You probably need root.

### Use -f to follow child processes

By default, strace only traces the one process. If that process spawns a child process, you’ll see the system call for spawning the process (normally clone nowadays), but not any of the calls made by the child process.

If you think the bug is in a child process, you’ll need to use the -f switch to enable tracing it. A downside is that the output can be more confusing. When tracing one process and one thread, strace can show you a single stream of call events. When tracing multiple processes, you might see the start of a call cut off with <unfinished ...>, then a bunch of calls for other threads of execution, before seeing the end of the original call with <... foocall resumed>. Alternatively, you can separate all the traces into different files by using the -ff switch as well (see the strace manual for details).

### You can filter the trace with -e

As you’ve seen, the default trace output is a firehose of all system calls. You can filter which calls get traced using the -e flag (see the strace manual). The main advantage is that it’s faster to run the program under a filtered strace than to trace everything and grep the results later. Honestly, I don’t bother most of the time.

### Not all errors are bad

A simple and common example is a program searching for a file in multiple places, like a shell searching for which bin/ directory has an executable:

The “last failed call before the error message” heuristic is pretty good at finding relevent errors. In any case, working from the bottom up makes sense.

### C programming guides are good for understanding system calls

Standard C library calls aren’t system calls, but they’re only thin layers on top. So if you understand (even just roughly) how to do something in C, it’s easier to read a system call trace. For example, if you’re having trouble debugging networking system calls, you could try skimming through Beej’s classic Guide to Network Programming.

## A more complicated debugging example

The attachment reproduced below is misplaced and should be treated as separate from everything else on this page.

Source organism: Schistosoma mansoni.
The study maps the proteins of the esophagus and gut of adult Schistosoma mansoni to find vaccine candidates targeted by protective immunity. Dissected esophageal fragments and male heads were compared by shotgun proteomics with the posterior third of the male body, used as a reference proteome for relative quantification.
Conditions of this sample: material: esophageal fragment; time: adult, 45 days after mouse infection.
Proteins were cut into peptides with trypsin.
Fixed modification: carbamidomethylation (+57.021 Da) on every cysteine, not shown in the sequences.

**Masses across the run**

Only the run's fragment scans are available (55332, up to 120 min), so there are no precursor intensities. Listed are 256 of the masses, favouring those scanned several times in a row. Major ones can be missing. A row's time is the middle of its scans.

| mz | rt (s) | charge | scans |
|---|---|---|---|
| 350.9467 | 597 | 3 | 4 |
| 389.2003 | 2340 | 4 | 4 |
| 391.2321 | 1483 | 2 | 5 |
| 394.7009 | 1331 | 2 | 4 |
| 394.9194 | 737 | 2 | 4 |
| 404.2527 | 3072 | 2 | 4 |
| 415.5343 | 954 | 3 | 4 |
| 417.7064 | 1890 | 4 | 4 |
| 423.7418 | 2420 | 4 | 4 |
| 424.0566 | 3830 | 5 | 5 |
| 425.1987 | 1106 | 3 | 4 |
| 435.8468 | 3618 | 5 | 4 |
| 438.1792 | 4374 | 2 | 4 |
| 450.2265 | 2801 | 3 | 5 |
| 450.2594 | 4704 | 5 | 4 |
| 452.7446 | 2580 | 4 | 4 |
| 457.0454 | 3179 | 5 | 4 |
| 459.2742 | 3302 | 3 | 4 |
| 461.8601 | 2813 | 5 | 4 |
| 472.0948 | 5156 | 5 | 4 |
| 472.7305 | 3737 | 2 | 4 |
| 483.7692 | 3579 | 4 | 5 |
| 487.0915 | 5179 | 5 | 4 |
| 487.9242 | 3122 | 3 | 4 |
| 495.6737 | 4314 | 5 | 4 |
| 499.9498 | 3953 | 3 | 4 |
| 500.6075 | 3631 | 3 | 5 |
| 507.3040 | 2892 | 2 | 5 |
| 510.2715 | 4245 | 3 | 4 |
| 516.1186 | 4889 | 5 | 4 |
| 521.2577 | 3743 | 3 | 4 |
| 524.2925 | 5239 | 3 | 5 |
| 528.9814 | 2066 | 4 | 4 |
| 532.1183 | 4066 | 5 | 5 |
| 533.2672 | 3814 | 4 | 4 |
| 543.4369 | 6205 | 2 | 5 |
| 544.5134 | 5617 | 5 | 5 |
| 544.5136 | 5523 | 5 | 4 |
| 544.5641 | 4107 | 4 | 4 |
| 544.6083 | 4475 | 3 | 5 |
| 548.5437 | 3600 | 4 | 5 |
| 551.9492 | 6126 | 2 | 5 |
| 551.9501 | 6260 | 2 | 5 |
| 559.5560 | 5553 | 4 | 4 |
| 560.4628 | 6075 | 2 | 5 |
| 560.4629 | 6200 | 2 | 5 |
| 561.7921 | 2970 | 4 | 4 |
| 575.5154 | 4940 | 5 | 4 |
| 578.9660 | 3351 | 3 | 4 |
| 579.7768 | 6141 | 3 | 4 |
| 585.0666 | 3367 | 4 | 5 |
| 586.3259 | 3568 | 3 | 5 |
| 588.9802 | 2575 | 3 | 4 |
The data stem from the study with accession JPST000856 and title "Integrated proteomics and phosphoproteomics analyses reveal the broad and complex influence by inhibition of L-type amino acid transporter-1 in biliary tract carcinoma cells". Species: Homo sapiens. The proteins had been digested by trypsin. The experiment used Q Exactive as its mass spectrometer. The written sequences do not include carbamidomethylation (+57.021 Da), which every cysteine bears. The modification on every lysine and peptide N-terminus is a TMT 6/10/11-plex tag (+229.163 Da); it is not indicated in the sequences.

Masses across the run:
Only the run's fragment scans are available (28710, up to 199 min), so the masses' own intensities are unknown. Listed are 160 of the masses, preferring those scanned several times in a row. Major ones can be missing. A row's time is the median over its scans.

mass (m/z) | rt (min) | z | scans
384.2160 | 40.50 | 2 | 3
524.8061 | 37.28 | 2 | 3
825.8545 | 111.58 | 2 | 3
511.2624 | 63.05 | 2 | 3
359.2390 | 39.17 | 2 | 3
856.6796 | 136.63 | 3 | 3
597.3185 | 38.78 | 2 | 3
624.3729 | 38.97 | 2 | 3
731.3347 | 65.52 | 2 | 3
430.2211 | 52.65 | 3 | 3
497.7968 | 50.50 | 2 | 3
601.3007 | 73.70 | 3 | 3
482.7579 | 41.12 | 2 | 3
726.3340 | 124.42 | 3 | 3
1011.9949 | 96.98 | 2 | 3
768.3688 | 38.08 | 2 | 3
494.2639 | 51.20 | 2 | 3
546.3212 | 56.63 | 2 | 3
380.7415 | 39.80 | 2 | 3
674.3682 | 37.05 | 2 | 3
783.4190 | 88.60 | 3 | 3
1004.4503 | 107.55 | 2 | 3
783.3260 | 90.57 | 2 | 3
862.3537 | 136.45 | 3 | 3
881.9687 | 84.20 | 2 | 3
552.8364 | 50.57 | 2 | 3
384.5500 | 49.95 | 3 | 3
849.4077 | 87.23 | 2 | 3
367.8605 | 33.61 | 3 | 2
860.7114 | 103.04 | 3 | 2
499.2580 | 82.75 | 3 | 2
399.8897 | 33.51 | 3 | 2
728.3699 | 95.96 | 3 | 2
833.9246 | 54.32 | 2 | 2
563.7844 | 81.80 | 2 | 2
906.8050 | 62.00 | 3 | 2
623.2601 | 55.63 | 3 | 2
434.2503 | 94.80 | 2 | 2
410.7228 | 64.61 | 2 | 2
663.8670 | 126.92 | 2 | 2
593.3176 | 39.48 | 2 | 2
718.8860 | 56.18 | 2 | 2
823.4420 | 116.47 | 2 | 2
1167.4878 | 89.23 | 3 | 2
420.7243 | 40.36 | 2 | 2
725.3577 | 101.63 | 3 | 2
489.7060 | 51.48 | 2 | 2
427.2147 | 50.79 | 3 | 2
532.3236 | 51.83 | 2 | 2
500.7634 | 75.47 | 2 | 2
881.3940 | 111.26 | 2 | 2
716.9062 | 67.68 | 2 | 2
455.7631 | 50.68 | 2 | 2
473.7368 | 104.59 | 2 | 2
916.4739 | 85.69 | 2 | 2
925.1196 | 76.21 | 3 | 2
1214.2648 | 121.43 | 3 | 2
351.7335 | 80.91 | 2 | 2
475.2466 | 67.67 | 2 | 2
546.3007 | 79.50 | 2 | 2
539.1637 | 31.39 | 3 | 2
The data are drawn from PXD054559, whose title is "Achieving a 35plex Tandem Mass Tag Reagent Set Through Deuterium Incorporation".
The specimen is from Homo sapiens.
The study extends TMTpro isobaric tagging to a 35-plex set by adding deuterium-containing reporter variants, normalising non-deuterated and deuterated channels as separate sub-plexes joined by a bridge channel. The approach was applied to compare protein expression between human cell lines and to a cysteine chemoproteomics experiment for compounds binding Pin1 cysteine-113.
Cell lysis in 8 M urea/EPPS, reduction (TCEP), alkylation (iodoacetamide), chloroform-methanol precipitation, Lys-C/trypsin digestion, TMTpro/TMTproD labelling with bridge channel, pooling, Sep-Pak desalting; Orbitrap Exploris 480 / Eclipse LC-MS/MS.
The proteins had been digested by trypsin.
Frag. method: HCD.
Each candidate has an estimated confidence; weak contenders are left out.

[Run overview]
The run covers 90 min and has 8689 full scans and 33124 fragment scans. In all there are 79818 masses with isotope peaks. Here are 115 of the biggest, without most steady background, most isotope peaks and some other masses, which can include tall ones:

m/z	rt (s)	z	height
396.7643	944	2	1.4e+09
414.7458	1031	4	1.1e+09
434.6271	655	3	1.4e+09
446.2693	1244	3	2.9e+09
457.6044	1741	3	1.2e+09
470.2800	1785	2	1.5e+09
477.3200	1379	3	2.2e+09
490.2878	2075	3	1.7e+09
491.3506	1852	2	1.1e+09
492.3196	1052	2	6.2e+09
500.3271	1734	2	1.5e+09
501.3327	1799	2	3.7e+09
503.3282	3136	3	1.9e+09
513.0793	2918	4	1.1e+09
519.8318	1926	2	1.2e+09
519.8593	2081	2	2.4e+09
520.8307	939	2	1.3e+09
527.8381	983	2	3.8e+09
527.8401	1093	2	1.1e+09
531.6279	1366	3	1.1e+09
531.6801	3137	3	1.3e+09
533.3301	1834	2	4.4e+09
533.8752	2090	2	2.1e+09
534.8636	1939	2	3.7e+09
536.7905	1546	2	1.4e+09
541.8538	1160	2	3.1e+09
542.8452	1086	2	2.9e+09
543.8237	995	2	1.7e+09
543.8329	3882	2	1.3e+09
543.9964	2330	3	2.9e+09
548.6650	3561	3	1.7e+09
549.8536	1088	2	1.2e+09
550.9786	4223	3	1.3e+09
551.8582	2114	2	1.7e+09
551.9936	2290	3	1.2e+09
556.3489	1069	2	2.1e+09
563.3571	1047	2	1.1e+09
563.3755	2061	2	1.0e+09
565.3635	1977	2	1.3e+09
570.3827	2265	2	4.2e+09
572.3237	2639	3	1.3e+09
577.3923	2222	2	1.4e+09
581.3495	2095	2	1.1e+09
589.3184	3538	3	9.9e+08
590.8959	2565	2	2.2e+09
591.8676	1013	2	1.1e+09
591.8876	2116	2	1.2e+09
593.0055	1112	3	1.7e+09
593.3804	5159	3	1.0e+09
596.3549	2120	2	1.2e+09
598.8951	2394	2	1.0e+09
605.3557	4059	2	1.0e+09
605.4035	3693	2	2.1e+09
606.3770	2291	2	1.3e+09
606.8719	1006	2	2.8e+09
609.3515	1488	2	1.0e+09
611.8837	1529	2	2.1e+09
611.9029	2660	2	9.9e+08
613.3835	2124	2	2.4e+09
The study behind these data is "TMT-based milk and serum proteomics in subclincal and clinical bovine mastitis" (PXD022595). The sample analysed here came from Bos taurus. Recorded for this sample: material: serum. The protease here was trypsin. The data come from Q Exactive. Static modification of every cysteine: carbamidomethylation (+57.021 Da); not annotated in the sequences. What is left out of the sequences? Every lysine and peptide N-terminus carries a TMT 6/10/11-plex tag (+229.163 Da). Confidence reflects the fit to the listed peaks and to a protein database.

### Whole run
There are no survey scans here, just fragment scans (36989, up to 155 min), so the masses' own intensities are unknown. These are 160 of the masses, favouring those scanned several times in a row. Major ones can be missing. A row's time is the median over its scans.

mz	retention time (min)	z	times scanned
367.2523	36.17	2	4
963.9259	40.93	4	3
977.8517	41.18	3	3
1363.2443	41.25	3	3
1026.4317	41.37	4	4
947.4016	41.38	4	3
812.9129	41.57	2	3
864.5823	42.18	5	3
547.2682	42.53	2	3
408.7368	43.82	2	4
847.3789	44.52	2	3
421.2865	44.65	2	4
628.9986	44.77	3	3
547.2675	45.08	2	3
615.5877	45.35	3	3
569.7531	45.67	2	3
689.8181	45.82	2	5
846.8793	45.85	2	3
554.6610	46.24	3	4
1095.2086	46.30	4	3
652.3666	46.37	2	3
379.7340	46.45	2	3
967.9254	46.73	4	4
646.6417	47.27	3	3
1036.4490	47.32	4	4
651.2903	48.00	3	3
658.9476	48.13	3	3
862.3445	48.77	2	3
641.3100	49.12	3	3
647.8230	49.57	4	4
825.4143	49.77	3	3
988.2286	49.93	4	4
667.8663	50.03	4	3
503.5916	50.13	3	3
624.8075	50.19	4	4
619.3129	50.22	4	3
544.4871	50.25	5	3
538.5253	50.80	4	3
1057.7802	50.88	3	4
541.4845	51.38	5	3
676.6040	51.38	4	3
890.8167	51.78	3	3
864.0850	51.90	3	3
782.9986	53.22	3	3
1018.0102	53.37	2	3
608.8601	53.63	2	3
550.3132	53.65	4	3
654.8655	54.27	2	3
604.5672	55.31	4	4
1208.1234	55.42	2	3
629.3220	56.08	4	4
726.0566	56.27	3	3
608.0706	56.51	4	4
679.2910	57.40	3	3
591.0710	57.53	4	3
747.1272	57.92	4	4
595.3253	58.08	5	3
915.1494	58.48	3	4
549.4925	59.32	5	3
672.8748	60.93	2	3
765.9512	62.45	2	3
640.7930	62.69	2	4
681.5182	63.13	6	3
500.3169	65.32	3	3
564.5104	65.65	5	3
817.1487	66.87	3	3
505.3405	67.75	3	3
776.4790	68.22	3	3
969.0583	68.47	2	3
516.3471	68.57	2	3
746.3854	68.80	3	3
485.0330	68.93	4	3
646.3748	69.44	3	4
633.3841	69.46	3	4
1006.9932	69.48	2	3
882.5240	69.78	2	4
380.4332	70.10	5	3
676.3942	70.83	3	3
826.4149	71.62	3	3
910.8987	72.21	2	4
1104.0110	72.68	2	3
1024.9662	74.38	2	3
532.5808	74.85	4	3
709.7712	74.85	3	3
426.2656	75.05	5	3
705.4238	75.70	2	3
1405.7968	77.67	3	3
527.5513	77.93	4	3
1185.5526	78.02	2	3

As I said, that simple debugging example is representative of most of my strace usage. However, sometimes a little more detective work is required, so here’s a slightly more complicated (and real) example.

bcron is a job scheduler that’s yet another implementation of the classic *nix cron daemon. It’s been installed on a server, but here’s what happens when someone tries to edit a job schedule:

Okay, so bcron tried to write some file, but it couldn’t, and isn’t telling us why. This is a debugging job for strace:

There’s the error message write near the end, but a couple of things are different this time. First, there’s no relevant system call error that happens before it. Second, we see that the error message has just been read from somewhere else. It looks like the real problem is happening somewhere else, and bcrontab is just replaying the message.

If you look at man 2 read, you’ll see that the first argument (the 3) is a file descriptor, which is what *nix uses for all IO handles. How do you know what file descriptor 3 represents? In this specific case, you could run strace with the -y switch (as explained above) and it would tell you automatically, but it’s useful to know how to read and analyse traces to figure things like this out.

A file descriptor can come from one of many system calls (depending on whether it’s a descriptor for the console, a network socket, an actual file, or something else), but in any case we can search for calls returning 3 (i.e., search for “= 3” in the trace). There are two in this trace: the openat at the top, and the socket in the middle. openat opens a file, but the close(3) afterwards shows that it gets closed again. (Gotcha: file descriptors can be reused as they’re opened and closed.) The socket call is the relevant one (it’s the last one before the read), which tells us bcrontab is talking to something over a network socket. The next line, connect shows file descriptor 3 being configured as a Unix domain socket connection to /var/run/bcron-spool.